Kay S. Hymowitz, a contributing editor of City Journal writes about how New York’s biggest borough has reinvented itself as a postindustrial hot spot.
I moved with my husband and our two young children into a partly renovated brownstone in Park Slope, Brooklyn. Last year, New York pronounced the area “the most livable neighborhood in New York City,” but in those days, real-estate agents euphemistically described it as “in transition,” meaning that the chances you’d get mugged during a given year were pretty good.
Educated middle-class couples like us, who had been moving into the area between Seventh Avenue and Prospect Park for more than a decade, lived alongside the Irish, Italian, and Puerto Rican immigrants who had given Brooklyn its working-class identity and its former nickname, “Borough of Churches.” For us, Saint Francis Xavier’s was just the sponsor of our children’s Little League teams, but it remained a religious and community center for those who also frequented smoke-filled bars on Seventh like Snooky’s and Moody’s.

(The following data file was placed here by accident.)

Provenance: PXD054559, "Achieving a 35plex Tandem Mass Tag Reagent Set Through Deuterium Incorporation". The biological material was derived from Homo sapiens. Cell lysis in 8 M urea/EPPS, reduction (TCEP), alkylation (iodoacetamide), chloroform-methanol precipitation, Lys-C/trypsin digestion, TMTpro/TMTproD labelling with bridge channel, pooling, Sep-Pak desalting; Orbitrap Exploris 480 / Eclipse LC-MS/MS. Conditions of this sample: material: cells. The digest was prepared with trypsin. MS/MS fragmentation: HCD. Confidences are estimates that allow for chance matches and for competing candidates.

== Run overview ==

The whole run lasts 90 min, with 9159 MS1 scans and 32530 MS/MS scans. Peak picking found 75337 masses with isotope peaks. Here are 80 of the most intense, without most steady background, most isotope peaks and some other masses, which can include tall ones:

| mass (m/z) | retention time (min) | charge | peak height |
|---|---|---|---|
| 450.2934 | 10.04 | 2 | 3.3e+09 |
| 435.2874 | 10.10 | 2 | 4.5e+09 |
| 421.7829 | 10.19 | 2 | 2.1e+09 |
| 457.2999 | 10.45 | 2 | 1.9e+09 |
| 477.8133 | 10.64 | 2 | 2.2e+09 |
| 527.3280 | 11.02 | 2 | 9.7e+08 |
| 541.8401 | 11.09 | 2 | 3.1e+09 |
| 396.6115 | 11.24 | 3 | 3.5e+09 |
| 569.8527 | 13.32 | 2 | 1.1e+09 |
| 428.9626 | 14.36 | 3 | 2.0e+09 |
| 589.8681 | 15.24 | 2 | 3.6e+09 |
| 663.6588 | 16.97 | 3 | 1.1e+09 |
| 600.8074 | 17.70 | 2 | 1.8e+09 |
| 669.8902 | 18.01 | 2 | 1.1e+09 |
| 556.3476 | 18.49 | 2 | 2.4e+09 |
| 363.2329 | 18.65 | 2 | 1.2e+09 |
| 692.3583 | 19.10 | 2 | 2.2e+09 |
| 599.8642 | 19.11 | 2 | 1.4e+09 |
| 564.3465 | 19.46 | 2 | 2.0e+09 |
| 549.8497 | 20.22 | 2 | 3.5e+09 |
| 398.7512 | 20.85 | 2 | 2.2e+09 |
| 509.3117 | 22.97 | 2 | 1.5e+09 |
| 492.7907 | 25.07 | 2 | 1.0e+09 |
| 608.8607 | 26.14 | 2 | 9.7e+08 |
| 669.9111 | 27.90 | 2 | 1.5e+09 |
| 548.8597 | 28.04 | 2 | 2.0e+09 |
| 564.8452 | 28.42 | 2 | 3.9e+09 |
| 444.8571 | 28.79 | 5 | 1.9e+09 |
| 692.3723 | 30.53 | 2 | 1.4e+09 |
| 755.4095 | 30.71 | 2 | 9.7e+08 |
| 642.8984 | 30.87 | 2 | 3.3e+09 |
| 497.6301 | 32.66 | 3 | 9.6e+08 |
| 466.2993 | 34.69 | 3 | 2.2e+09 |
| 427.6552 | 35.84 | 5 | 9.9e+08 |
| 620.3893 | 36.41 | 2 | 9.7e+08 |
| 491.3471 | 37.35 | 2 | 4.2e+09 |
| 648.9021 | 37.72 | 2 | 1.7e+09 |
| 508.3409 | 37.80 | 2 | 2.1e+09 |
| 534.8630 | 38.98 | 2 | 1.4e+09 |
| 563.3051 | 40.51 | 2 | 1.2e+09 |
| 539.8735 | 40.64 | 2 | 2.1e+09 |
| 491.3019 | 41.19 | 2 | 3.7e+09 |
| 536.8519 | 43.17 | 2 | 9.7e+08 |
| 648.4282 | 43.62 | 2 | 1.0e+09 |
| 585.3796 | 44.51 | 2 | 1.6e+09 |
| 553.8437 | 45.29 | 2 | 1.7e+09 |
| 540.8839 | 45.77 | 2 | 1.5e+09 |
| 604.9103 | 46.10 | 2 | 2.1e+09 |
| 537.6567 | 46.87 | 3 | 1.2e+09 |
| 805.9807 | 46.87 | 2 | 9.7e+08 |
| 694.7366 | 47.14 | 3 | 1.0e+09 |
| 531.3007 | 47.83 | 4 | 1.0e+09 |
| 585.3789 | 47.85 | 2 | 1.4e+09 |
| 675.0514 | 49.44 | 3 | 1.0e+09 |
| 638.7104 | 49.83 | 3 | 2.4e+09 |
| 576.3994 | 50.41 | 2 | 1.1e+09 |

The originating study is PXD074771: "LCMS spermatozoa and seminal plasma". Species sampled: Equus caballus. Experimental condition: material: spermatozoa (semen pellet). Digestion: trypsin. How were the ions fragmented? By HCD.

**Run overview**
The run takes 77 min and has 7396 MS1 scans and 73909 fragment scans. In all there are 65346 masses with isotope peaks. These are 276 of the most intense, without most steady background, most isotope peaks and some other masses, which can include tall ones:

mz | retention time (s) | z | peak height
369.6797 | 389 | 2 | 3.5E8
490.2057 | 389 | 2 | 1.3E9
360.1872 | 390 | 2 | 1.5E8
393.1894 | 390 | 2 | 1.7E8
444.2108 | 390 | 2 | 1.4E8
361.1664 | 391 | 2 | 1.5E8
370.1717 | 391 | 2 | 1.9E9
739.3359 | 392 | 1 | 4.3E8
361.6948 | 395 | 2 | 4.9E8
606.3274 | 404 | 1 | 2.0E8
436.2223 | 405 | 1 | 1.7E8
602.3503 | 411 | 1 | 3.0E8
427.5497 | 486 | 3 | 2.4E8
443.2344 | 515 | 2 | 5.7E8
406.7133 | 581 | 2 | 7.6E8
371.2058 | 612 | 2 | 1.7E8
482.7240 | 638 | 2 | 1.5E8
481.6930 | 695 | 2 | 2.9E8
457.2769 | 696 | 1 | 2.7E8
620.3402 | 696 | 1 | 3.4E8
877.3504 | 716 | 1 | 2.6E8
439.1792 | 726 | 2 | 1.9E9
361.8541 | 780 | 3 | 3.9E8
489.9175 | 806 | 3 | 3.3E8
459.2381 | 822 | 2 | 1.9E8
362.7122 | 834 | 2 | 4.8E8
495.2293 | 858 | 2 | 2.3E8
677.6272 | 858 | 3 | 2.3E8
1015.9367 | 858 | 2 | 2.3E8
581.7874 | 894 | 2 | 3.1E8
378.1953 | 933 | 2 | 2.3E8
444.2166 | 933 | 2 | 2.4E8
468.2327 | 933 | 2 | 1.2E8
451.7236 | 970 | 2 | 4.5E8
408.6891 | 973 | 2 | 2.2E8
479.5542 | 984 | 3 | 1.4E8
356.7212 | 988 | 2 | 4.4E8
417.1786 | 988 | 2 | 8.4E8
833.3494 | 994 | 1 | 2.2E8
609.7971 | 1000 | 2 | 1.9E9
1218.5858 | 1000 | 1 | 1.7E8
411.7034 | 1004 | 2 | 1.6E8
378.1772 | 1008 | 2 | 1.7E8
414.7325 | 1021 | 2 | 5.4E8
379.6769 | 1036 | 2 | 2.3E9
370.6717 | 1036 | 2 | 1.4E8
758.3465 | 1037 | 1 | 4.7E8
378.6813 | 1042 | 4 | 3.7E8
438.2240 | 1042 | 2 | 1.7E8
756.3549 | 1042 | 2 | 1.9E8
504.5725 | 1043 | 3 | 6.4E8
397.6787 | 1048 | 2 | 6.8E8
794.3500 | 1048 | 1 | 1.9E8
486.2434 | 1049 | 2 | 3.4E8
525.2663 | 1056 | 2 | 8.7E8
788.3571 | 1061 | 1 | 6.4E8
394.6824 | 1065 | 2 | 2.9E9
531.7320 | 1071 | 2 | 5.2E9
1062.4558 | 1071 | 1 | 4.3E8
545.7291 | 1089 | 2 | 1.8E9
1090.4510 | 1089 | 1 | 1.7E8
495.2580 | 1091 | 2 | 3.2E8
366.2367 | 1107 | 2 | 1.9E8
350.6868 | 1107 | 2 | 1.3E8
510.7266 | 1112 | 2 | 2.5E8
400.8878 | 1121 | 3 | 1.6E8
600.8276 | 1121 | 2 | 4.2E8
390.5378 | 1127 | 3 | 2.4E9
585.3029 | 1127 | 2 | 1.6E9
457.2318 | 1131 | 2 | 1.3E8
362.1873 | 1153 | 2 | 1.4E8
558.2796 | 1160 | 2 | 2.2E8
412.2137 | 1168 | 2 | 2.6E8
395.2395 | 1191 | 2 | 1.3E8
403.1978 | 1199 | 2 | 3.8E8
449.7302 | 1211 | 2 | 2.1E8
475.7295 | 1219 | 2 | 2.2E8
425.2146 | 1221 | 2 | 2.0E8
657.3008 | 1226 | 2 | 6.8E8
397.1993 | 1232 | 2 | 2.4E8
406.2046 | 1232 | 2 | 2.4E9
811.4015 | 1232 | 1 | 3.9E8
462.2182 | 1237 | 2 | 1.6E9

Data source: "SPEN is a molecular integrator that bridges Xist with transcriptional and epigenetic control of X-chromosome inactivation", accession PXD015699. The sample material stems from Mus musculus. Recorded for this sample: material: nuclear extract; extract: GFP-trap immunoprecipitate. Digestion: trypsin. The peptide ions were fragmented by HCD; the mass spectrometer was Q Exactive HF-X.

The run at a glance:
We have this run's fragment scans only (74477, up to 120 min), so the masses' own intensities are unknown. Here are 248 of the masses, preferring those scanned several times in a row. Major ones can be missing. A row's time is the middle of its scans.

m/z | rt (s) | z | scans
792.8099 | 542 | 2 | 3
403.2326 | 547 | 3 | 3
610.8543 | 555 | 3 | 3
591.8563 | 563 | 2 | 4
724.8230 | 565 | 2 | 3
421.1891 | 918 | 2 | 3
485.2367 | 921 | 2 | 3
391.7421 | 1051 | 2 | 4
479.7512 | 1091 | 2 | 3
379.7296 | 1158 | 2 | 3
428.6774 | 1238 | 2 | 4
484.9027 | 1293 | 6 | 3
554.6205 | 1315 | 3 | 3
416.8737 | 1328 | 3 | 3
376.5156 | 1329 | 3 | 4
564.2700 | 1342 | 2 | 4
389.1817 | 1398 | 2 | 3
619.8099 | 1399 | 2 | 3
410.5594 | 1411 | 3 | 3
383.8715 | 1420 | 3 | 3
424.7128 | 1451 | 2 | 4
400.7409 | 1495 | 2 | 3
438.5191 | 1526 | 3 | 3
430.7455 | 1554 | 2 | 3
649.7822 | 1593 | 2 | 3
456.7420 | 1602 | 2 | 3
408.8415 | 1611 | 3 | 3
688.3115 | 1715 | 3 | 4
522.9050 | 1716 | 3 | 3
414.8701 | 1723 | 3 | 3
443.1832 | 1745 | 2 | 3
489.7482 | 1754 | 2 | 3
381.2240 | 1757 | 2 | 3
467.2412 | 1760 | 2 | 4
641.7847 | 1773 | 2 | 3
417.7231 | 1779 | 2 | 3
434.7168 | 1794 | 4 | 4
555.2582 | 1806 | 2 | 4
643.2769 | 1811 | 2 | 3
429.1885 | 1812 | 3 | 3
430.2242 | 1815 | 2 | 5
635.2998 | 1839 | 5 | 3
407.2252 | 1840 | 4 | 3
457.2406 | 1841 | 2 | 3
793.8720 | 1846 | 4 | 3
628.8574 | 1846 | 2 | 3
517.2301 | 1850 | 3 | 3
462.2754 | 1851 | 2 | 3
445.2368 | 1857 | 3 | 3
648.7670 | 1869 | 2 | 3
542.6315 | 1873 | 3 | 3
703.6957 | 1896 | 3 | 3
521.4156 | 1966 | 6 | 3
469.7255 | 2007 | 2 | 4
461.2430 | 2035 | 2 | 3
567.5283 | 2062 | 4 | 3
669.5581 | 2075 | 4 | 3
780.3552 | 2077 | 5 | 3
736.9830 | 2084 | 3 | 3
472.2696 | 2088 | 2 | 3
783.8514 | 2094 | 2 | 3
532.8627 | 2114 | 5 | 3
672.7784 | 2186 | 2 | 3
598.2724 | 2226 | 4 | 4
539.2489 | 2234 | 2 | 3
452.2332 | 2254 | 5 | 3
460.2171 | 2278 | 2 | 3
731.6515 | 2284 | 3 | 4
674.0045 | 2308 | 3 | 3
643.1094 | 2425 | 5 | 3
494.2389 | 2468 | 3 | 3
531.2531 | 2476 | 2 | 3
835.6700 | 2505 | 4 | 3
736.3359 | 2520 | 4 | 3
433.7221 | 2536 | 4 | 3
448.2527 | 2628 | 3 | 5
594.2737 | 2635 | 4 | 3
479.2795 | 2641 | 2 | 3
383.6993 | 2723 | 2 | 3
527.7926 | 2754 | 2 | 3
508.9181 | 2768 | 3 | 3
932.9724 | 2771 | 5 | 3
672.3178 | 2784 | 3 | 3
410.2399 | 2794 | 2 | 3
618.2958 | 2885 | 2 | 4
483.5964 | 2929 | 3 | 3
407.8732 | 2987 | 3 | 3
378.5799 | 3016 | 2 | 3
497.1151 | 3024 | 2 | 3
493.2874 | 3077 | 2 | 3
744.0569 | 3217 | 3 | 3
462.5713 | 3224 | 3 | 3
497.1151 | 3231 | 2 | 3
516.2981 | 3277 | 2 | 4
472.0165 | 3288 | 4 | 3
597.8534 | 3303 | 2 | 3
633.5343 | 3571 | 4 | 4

Read more: http://www.city-journal.org/2011/21_4_brooklyn.html